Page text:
April 2015

SEATTLE (AP) — A 16-year-old boy who fired two gunshots Monday inside a Washington state high school, hitting no one before a teacher tackled him, told detectives he never intended to hurt any students, a police spokesman said.

Source: news.yahoo.com

What are the spatial determinants for this?  Population density?  Rural versus urban?  Pop culture in the school setting?  Large schools versus small schools?  Socioeconomic Status?  Levels of Education? Social and cultural labels?  Race-ethnicity patterns?    


EMR/EHR should be capturing this data right now.  This means that in a year or two, maps like those on display can be produced using your HIT system.  The priorities to accomplishing this goal (in descending order) should be: data completeness, SQL, skillsets, SAS or equivalent (non-GIS), long term storage capacity, virtual space for rapid data description, analyses and reporting.  


The above dataset took just 7-15 minutes to pull and generate 750-1000 maps with, and another hour to produce the video.  For reporting purposes of course, there is no need to make the video.  No GIS was required.  Only the most basic, most standard systems HIT tools.  

See on Scoop.itEpisurveillance

A simple way to tell the difference between neighboring regions is to magnify the results of your spatial data.   This method is used to define where the nidus or nest of a problem exists in the social or community setting.  It can also be used to define where to establish new clinics, or where to focus the bulk of of your intervention activities.    


The simple use of N versus N-squared for your indicator score helps define exactly where the highest risk regions exist.    


High risk is defined in two ways using this method.  The first is the standard amount of events or risk scores obtained per unit area evaluated statistically (n, incidence, prevalence, age-adjusted results, etc.).  The second is the simply square these results in order to identify the exactly location of your most needy community settings.  


This evaluation process requires just a few minutes to be run, in a standard HIT system.  It can be run at the local or neighborhood level, as well as the large area or regional level (like illustrated here).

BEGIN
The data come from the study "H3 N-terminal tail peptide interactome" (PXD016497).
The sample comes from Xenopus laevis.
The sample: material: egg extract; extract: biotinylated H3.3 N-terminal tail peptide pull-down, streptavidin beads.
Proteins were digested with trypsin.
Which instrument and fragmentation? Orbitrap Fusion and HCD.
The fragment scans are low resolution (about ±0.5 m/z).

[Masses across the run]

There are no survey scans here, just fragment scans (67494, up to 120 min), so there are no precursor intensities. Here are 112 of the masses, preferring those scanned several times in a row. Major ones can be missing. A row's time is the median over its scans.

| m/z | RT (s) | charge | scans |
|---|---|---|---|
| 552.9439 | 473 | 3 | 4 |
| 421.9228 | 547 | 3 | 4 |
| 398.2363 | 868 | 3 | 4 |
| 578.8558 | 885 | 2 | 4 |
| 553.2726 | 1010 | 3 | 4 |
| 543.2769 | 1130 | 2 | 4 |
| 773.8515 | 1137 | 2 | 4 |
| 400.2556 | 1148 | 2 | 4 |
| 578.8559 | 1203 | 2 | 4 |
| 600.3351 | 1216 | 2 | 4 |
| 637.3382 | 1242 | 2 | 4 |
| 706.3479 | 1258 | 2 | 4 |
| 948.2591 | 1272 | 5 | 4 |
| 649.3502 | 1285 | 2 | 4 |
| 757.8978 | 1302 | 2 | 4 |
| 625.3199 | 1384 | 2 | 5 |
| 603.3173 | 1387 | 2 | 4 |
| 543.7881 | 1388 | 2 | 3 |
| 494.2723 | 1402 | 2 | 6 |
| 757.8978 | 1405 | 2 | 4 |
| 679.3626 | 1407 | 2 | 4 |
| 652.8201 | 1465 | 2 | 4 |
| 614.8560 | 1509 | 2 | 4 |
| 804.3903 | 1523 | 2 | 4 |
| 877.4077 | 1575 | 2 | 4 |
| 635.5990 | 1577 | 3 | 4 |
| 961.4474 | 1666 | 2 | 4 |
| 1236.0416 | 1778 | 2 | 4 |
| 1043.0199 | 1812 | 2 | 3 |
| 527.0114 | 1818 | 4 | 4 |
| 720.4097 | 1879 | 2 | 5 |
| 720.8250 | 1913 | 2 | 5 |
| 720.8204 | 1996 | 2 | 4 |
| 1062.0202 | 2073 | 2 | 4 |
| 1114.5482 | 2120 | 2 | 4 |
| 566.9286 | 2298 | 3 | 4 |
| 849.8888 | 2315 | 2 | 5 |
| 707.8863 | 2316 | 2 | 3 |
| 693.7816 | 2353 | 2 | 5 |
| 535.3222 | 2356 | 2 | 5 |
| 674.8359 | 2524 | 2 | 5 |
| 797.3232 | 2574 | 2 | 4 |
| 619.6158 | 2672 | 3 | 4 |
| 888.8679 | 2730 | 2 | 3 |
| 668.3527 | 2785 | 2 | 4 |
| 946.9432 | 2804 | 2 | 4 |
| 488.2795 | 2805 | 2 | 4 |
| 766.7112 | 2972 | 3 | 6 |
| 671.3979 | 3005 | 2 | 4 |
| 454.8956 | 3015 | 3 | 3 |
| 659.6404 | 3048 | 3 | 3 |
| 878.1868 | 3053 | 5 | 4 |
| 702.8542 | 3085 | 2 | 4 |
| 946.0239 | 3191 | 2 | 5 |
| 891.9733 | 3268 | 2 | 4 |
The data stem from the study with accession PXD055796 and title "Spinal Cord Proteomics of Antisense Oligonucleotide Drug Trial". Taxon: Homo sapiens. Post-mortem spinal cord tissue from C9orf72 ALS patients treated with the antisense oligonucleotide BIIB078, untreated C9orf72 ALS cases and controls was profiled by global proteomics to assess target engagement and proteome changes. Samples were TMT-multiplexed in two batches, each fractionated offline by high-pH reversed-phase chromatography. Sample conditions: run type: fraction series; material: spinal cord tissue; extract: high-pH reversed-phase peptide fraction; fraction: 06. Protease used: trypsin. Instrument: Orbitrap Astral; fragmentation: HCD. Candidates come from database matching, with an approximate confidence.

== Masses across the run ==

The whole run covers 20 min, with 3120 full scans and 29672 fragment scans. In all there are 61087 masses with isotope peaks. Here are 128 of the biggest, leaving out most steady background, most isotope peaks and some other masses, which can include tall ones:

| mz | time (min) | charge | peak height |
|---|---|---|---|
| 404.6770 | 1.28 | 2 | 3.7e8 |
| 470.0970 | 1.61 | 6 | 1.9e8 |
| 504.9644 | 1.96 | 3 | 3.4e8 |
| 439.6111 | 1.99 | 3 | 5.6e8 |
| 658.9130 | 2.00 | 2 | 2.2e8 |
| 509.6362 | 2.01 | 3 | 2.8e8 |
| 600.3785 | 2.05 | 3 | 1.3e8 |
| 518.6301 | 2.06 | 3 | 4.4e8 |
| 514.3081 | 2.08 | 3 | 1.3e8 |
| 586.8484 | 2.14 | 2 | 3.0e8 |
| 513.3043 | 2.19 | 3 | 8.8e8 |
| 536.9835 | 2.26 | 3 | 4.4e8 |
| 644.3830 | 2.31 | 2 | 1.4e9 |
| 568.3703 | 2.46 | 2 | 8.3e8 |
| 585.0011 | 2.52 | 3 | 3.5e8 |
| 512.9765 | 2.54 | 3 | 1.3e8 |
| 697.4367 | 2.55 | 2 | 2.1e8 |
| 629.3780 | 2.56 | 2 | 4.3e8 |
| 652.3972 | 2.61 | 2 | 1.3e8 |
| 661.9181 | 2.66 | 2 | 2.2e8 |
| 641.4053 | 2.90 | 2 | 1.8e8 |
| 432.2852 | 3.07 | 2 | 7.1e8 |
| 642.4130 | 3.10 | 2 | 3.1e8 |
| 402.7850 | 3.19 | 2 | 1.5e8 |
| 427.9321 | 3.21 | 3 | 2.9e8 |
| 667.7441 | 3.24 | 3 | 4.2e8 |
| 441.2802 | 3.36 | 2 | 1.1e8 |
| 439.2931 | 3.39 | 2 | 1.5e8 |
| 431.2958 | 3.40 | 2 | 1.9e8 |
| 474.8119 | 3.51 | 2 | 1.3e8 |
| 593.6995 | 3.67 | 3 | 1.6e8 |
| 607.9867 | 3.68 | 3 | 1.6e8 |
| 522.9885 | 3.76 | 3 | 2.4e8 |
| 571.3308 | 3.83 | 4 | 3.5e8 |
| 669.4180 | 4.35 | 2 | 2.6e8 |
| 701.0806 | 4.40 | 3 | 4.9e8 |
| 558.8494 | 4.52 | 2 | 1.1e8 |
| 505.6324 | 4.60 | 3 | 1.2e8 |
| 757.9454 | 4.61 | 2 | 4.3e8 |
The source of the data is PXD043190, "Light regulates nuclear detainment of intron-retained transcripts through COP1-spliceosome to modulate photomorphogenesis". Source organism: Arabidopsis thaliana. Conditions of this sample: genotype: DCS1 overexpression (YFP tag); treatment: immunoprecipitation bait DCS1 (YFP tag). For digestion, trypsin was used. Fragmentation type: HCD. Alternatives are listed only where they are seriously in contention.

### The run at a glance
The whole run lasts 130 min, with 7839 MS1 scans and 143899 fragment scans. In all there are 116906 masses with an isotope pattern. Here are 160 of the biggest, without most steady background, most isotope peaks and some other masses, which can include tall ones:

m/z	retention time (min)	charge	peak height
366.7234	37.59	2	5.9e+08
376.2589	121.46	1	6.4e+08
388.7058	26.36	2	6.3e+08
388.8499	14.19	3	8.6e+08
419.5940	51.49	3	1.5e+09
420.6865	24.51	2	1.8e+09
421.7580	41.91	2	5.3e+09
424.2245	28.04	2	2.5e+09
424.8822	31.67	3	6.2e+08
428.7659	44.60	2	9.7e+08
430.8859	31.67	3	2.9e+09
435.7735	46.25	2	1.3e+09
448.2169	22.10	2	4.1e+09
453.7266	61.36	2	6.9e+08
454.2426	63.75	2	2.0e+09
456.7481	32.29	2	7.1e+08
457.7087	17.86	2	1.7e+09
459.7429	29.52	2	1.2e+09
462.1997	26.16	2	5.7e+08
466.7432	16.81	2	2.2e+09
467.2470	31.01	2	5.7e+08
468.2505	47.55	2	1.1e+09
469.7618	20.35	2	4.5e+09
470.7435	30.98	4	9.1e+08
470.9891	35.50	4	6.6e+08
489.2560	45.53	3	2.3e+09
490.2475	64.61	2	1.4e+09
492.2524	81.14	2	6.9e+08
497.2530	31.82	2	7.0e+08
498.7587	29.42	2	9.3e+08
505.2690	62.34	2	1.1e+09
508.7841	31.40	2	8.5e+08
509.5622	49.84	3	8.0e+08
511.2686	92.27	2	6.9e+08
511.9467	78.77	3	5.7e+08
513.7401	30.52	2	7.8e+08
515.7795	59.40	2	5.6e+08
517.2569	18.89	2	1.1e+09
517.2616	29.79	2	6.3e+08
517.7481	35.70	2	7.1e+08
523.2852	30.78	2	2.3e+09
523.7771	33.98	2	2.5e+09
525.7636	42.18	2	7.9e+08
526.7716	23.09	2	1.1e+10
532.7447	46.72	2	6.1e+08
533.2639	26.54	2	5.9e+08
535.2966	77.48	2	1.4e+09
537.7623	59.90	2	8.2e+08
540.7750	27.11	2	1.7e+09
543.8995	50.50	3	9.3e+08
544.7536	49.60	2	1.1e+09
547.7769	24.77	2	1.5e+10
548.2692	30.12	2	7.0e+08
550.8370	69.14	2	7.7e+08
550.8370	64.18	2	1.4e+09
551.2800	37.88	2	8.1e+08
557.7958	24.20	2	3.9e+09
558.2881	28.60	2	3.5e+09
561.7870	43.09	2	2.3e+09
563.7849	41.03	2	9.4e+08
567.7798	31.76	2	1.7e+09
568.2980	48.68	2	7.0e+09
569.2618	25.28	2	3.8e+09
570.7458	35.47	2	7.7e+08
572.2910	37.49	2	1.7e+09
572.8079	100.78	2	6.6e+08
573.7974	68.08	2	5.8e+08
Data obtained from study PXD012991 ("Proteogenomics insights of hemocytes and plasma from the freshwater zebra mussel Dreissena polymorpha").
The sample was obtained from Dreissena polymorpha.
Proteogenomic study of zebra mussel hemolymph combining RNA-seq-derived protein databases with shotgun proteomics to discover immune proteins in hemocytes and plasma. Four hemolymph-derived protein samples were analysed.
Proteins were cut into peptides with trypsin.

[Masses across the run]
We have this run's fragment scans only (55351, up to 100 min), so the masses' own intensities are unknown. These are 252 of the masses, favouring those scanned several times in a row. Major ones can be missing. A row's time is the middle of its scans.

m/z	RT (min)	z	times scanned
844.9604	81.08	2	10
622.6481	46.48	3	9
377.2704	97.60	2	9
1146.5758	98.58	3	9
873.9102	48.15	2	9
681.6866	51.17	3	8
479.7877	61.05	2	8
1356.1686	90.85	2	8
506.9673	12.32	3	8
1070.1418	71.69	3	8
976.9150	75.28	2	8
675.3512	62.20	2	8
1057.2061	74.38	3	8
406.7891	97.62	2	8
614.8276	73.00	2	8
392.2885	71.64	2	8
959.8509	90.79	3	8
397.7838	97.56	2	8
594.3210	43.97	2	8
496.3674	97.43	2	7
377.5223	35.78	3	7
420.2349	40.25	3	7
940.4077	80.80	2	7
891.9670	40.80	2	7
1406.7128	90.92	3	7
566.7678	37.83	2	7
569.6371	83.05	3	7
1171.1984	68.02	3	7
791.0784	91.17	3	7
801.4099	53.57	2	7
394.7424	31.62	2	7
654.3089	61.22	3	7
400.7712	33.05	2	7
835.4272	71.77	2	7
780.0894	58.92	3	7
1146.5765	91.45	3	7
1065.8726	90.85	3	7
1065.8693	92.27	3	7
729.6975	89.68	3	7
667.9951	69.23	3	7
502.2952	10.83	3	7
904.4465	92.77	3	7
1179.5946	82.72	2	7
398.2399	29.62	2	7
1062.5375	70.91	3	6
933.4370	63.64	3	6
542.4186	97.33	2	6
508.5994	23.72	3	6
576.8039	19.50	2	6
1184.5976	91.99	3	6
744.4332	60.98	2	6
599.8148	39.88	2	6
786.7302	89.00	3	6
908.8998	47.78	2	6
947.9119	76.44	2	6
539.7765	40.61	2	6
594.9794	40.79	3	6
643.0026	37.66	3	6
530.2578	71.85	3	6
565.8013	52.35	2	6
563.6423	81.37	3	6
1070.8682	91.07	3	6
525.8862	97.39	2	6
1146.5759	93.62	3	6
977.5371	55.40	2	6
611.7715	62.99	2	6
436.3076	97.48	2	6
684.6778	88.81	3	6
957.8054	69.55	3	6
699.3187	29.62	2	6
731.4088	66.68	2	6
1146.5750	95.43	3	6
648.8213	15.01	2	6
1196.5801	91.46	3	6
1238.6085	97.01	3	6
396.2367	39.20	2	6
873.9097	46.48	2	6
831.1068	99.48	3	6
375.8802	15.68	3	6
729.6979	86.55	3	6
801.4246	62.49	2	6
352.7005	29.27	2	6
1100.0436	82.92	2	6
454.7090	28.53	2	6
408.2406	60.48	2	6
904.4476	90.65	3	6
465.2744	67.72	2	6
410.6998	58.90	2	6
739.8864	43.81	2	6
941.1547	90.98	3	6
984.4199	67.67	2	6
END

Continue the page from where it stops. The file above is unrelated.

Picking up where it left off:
The two sets of figures provided come from the following two videos posted at YouTube:


N —   https://www.youtube.com/watch?v=lbg6Z8Ylfm8


N-squared —   https://www.youtube.com/watch?v=If-HKIdoiuc

See on Scoop.itEpisurveillance

Venoms in the U.S.

Venoms in the U.S.


http://youtu.be/GvdzdBTyO2I NaturalPoisoningCases 0536 7

Source: www.youtube.com

Mapping out poisoning cases is a use for NPHG that is pretty much indisputable.  So what does it teach us?

This video is a demonstration of the natural versus human ecology of venomous animals, inferred by the distribution of envenomation cases related to these animals.  An interesting portrayal of cases related to outdoor activities, for comparison with animals with spatial distributions defined by indoor, personal pet keeping practices.

This result may also be related to in-migration of animal vectored disease patterns, and respiratory conditions generated by hypersensitivity to animal dander.

See on Scoop.itEpisurveillance

The last two or three years have demonstrates that the diseases that affect the earth are changing, and migrating, and increasing the likelihood of new populations becoming infected.  The increase in polio cases more than a year ago was a reminder to remain active and avoid certainty or complacency, behaviors further removed by this past year’s measles outbreak in the U.S.  Vectored diseases are also in need of more attentiveness, and the fairly commonplace mosquito born disease patterns forming the top of this list.  

Mosquito born disease patterns like West Nile and  Chikungunya constitute a very small part of this evolutionary process.  There are other insect vectored disease in need of increased attention.


Onchocerciasis and filariasis need to be placed high on our re-emerging diseases watch list. 


Onchocerciasis was one of the first diseases that WHO designed global health focused preventive health programs.  The Onchocerciasis Control Programme in West Africa (OCP) was developed by WHO in 1974.  Its efforts focused on the use of widespread aerial spraying tactics of the insecticide ivermectin, hoping to kill most of the blackfly vectors.  Forty years later, the world still has a very large number of onchocerciasis cases–42 million approximately.